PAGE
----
Presentations POL 242Y March 23/25, 2004 Renan Levine Outline Preparation Organization Key points Transitions Speaking Visuals Preparation - 1 Who: Your peers and instructors, all of whom have knowledge of stats and some experience with data you are using. But, you are one of many presentations. What: Your results (NOT YOU) Where: In this classroom. Why: What is your audience expecting? How: Powerpoint? Overhead projector? Start: Prepare Organization What are the 2-3 key points you want people to know? 1 = your hypothesis/expectations 2 = “the bottom line” Make sure these are crystal clear and everyone would be able to identify what they are. Don’t say too much so that your main points are lost. Prep Two: Have points, will illuminate Brainstorm over how to best communicate and emphasize your main points. What will clarify and accentuate your main points? Can you break down your point into one clear sentence? What can you do to catch people’s attention? What tables or graphics will illuminate? Organization: Main Points After you have brainstormed many different things to do, think about what is the best way to organize your talk. Arrange information in logical sequence. What information is necessary, critical or just illustrative or tangential? Put most important points first. Organization: Priorities Prepare too much, then whittle down. Identify priorities and key pieces of information. Identify problems or questions the audience may have and address them, don’t gloss over them. Cut fluff even if you don’t need to cut for time in order to highlight main points. Material you do not present can still be readied in anticipation of questions. Do not assume that you have to present everything in your paper – or everything that would be in your paper. Coming Together: Transitions Once everything has been ordered and priorities identified, think about how to go from one point to the next. How can you link one idea, point or table to another? How can you keep the audience’s interest? Questions can be effective, as can personal insights. Important to always know what you are about to say; what is on next slide, what is on next table or graph. Don’t be afraid of some repetition and reiteration. Rehearse! Speaking: Notes First issue to address is to decide how will you organize your thoughts to guide your presentation. Write out entire presentation? Paper? Flash cards? Outline? Memorize? Assess your strengths, weaknesses and phobias when making decision. Speaking: Where is your eyes? Strive to maintain eye contact with multiple members of audience. Do not be afraid to look down at your notes and allow your eyes to linger on text. Best after you have completed making a point – it’s a natural break for you & your audience. Reading for a short stretches is not the end of the world and that is better than rapid glances. DO NOT speak into projector or to wall. Speaking: Hands and Body Language At a minimum, rehearse one of your main points or introductory lines into a mirror to simply see your style. Is your body language relaxed and open? Do you look nervous? Why? How much do you use your hands? Which hand? Speaking: Fixed Microphone Try to stand upright throughout, speaking to audience not into microphone. Rotate body and head without moving it far from microphone. Can lean forward when speaking to side for better amplification. Your hands are free, so you can use them. In a short presentation, try to avoid using podium to rest your weight. Speaking: Mobile Microphone Priority: have microphone follow your mouth at a constant distance. Ex: you turn right, it moves right… Easy if it is attached to you. If not, best place is either very close to lips or very far Remember constant distance. People assume holding it far (chest level?) is easiest, but often lips are easiest because you are more aware of your placement. If you are holding it, avoid using that hand to make your points. Visuals: KISS Keep It Simple, Students! Good design focuses attention to data. Do not let art get in way of visual’s effectiveness. What’s the point of 3-D? Remember people tend to read faster than they listen. Limit the data you present to that which is pertinent to your point(s). But include necessary parameters on visual. 5 Second Rule. Visuals: Causal Explanation Display data that presents causal explanation. Display what people need to think about. Not necessarily descriptive narration. Visual clarity should match explanatory clarity. Colors or shading should match ordering of data. Present all relevant information, even if it may contradict your point. Match Chart and Comparison - 1 Component – Pie Use only when you are illustrating parts as a percentage of some whole. Very useful if you want to highlight share of one part. Difficult to compare one pie to another pie. http://www.sapdesignguild.org/resources/diagram_guidelines/index.html Bar Charts Item – Bar Bars can be arranged in any order Great for categorical variables, especially with lengthy labels. Great for comparing values. Useful for showing ranges. Scale at top or bottom. Frequencies Time Series and Frequency – Column or Line Unlike bar, both axes of column chart are ordered. Subdivided columns compare changes in parts of the whole better than multiple pie charts. Lines show trends and skews very well and smooth over slightly irregular distributions. Final Notes Be clear. KISS You should trust yours, and your friends/family/neighbors intuitive judgment after viewing a rehearsal. Do not trust yourself without a rehearsal. Activity Groups of three. Person with middle birthdate presents first. As a group, read article and identify 2-3 main points. Prepare presentation of those points. Rehearse presenter. Group members should discuss style, strengths and weaknesses. At designated time, presenters (or audience) switch groups. Listeners should critique presentation. Rejoin group and prepare presentation of 2nd article.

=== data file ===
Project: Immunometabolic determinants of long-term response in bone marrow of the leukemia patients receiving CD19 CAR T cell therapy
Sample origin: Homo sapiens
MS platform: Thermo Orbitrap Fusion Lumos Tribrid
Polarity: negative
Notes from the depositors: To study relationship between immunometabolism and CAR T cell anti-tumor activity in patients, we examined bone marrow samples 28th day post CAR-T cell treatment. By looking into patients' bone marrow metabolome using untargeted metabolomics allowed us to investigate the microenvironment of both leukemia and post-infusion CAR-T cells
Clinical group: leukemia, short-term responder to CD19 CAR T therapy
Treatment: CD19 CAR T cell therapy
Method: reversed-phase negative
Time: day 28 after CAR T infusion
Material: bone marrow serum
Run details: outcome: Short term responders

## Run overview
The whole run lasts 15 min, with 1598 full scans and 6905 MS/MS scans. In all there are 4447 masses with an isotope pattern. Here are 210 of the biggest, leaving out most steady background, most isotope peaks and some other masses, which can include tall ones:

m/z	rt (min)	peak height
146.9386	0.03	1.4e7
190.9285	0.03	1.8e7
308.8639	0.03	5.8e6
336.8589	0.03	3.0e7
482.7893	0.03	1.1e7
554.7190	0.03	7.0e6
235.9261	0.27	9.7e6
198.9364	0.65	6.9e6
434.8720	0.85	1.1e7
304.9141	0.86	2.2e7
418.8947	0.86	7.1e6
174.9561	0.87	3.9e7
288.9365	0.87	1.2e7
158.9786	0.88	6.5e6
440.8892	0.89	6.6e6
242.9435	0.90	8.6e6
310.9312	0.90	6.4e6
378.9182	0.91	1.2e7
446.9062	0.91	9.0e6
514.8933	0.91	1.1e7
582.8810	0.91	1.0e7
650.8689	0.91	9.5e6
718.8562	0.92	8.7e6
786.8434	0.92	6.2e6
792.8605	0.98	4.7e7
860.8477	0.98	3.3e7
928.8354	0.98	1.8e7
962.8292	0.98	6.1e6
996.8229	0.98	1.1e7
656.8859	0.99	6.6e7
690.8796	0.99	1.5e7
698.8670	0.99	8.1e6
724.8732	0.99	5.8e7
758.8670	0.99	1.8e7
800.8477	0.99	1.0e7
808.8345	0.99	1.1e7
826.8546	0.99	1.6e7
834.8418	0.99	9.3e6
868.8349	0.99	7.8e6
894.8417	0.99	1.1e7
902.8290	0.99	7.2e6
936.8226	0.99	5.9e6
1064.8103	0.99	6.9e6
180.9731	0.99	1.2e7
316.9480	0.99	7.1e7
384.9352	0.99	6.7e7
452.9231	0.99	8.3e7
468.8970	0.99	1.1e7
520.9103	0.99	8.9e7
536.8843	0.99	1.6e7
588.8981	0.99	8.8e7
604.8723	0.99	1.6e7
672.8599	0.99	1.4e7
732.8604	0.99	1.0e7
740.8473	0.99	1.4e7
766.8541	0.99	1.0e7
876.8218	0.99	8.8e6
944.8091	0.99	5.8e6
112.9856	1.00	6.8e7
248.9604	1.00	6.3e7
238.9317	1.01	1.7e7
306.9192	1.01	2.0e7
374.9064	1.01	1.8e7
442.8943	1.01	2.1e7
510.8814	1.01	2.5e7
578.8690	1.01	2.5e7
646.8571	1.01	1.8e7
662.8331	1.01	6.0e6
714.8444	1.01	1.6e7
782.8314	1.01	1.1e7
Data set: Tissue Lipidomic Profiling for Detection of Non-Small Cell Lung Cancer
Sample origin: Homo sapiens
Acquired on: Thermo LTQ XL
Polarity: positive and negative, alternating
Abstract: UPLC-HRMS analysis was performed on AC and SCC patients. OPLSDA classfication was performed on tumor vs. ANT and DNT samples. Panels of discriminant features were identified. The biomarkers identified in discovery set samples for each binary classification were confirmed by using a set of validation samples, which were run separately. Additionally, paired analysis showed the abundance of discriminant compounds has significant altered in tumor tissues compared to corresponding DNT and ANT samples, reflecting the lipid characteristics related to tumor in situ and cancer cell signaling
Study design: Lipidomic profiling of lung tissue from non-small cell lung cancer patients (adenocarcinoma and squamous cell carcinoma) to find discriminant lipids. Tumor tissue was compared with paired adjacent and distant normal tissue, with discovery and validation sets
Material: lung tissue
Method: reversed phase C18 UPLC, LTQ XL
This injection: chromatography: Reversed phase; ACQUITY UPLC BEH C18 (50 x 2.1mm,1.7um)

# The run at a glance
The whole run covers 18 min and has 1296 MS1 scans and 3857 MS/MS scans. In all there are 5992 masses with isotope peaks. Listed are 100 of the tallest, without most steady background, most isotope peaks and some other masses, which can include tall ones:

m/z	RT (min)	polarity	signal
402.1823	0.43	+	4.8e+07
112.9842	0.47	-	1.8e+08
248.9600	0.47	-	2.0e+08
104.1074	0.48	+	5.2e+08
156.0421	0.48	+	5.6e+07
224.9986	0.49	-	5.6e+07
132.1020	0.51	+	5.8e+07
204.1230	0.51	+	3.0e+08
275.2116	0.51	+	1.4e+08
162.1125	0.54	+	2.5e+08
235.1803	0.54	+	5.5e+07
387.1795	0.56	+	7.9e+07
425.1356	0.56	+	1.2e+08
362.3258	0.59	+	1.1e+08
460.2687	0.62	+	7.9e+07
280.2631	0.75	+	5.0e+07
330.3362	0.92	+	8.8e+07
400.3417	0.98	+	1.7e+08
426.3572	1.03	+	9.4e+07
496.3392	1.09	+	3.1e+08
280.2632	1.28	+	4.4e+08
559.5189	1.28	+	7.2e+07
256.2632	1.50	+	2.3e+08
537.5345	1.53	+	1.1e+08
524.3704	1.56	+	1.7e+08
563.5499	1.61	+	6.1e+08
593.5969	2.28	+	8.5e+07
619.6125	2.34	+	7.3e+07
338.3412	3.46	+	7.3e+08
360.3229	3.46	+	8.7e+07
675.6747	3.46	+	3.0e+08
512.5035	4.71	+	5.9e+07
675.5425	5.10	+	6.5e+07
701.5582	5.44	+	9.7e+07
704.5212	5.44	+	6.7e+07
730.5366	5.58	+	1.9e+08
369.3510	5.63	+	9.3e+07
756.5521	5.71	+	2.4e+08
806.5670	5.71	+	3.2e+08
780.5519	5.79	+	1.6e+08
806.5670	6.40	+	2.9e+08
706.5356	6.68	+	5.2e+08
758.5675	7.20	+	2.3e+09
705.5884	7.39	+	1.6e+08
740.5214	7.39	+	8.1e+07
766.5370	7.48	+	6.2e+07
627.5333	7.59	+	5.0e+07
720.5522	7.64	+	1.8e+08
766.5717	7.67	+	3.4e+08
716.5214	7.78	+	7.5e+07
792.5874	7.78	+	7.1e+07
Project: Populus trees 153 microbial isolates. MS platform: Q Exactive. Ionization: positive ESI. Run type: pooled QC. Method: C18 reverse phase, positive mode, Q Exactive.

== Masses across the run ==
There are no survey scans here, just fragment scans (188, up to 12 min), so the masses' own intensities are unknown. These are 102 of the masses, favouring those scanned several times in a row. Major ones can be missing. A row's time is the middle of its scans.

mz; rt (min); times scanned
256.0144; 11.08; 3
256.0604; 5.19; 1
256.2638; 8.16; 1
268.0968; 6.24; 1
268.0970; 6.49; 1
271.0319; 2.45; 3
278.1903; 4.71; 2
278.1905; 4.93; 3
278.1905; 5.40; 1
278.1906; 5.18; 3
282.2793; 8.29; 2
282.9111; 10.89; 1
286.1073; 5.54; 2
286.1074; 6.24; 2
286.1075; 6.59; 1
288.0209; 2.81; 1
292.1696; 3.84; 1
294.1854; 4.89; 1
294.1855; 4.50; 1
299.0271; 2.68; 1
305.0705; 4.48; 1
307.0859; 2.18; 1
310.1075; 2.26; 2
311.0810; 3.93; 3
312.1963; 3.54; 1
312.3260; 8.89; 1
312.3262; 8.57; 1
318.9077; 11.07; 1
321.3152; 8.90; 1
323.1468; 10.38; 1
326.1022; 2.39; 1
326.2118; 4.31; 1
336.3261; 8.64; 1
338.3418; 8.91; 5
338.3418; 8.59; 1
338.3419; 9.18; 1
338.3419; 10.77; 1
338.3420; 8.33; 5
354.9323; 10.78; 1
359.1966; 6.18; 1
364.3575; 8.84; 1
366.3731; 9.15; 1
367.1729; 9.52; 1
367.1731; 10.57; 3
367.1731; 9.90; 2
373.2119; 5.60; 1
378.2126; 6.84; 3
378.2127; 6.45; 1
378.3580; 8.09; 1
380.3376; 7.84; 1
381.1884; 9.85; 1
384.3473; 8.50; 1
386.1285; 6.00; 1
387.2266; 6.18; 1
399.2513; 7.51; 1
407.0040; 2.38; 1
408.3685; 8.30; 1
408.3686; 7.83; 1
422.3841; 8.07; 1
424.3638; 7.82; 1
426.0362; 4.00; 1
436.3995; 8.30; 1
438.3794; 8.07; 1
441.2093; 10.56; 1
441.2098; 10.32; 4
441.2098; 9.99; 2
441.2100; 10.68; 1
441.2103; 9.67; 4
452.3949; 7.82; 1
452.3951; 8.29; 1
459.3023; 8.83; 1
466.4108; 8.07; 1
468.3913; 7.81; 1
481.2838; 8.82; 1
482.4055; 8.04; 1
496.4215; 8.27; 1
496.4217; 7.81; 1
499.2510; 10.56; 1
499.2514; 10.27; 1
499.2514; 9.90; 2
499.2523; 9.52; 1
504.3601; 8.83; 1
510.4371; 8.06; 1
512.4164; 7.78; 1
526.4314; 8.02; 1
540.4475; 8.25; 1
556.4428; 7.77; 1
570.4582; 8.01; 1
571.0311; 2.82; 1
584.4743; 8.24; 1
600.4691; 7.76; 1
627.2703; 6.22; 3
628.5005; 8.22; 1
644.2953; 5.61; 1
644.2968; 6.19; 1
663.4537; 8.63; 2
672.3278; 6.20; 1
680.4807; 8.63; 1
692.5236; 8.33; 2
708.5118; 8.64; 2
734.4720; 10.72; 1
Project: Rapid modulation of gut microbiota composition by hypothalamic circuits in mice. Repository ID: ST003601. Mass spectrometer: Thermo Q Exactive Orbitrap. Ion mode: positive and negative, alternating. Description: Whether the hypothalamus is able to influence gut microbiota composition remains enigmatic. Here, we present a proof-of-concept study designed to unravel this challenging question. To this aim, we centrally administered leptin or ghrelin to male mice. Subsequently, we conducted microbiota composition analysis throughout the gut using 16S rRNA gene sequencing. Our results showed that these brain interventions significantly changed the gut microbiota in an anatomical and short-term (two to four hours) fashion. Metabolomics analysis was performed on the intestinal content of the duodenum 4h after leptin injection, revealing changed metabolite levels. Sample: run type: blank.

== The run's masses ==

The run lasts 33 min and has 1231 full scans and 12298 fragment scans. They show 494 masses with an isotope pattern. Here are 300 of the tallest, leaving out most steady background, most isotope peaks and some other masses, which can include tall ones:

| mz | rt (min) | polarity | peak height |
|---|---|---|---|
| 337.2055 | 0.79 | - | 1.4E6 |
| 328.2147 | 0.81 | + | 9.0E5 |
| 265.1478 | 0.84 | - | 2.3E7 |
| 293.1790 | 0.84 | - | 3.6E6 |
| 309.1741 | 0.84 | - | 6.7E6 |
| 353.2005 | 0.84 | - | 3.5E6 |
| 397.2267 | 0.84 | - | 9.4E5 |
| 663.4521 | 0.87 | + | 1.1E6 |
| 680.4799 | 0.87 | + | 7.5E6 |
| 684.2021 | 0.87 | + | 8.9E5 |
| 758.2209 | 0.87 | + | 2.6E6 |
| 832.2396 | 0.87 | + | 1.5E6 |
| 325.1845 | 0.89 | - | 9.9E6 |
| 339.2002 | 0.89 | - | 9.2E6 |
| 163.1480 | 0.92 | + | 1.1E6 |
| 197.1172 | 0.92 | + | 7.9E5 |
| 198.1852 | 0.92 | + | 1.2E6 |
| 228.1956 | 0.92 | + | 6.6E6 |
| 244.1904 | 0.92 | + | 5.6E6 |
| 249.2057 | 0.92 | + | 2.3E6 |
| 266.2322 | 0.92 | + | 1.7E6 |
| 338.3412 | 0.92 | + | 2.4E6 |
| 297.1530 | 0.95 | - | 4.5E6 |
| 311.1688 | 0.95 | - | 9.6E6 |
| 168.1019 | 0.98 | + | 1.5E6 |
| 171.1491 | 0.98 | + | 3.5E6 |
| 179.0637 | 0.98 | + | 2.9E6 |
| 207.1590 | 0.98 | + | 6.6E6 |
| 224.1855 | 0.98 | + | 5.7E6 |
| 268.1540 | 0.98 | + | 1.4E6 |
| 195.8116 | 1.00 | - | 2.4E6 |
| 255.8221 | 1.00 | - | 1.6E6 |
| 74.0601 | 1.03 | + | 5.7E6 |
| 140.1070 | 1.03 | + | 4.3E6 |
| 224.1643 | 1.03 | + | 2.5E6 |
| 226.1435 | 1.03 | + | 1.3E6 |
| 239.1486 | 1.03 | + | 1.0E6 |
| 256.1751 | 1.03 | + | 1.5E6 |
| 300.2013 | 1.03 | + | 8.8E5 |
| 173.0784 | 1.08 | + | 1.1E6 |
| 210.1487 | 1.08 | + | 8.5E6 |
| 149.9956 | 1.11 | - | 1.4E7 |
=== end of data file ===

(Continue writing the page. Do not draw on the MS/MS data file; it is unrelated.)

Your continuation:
Pages to are hidden for
"Presentations"Please download to view full document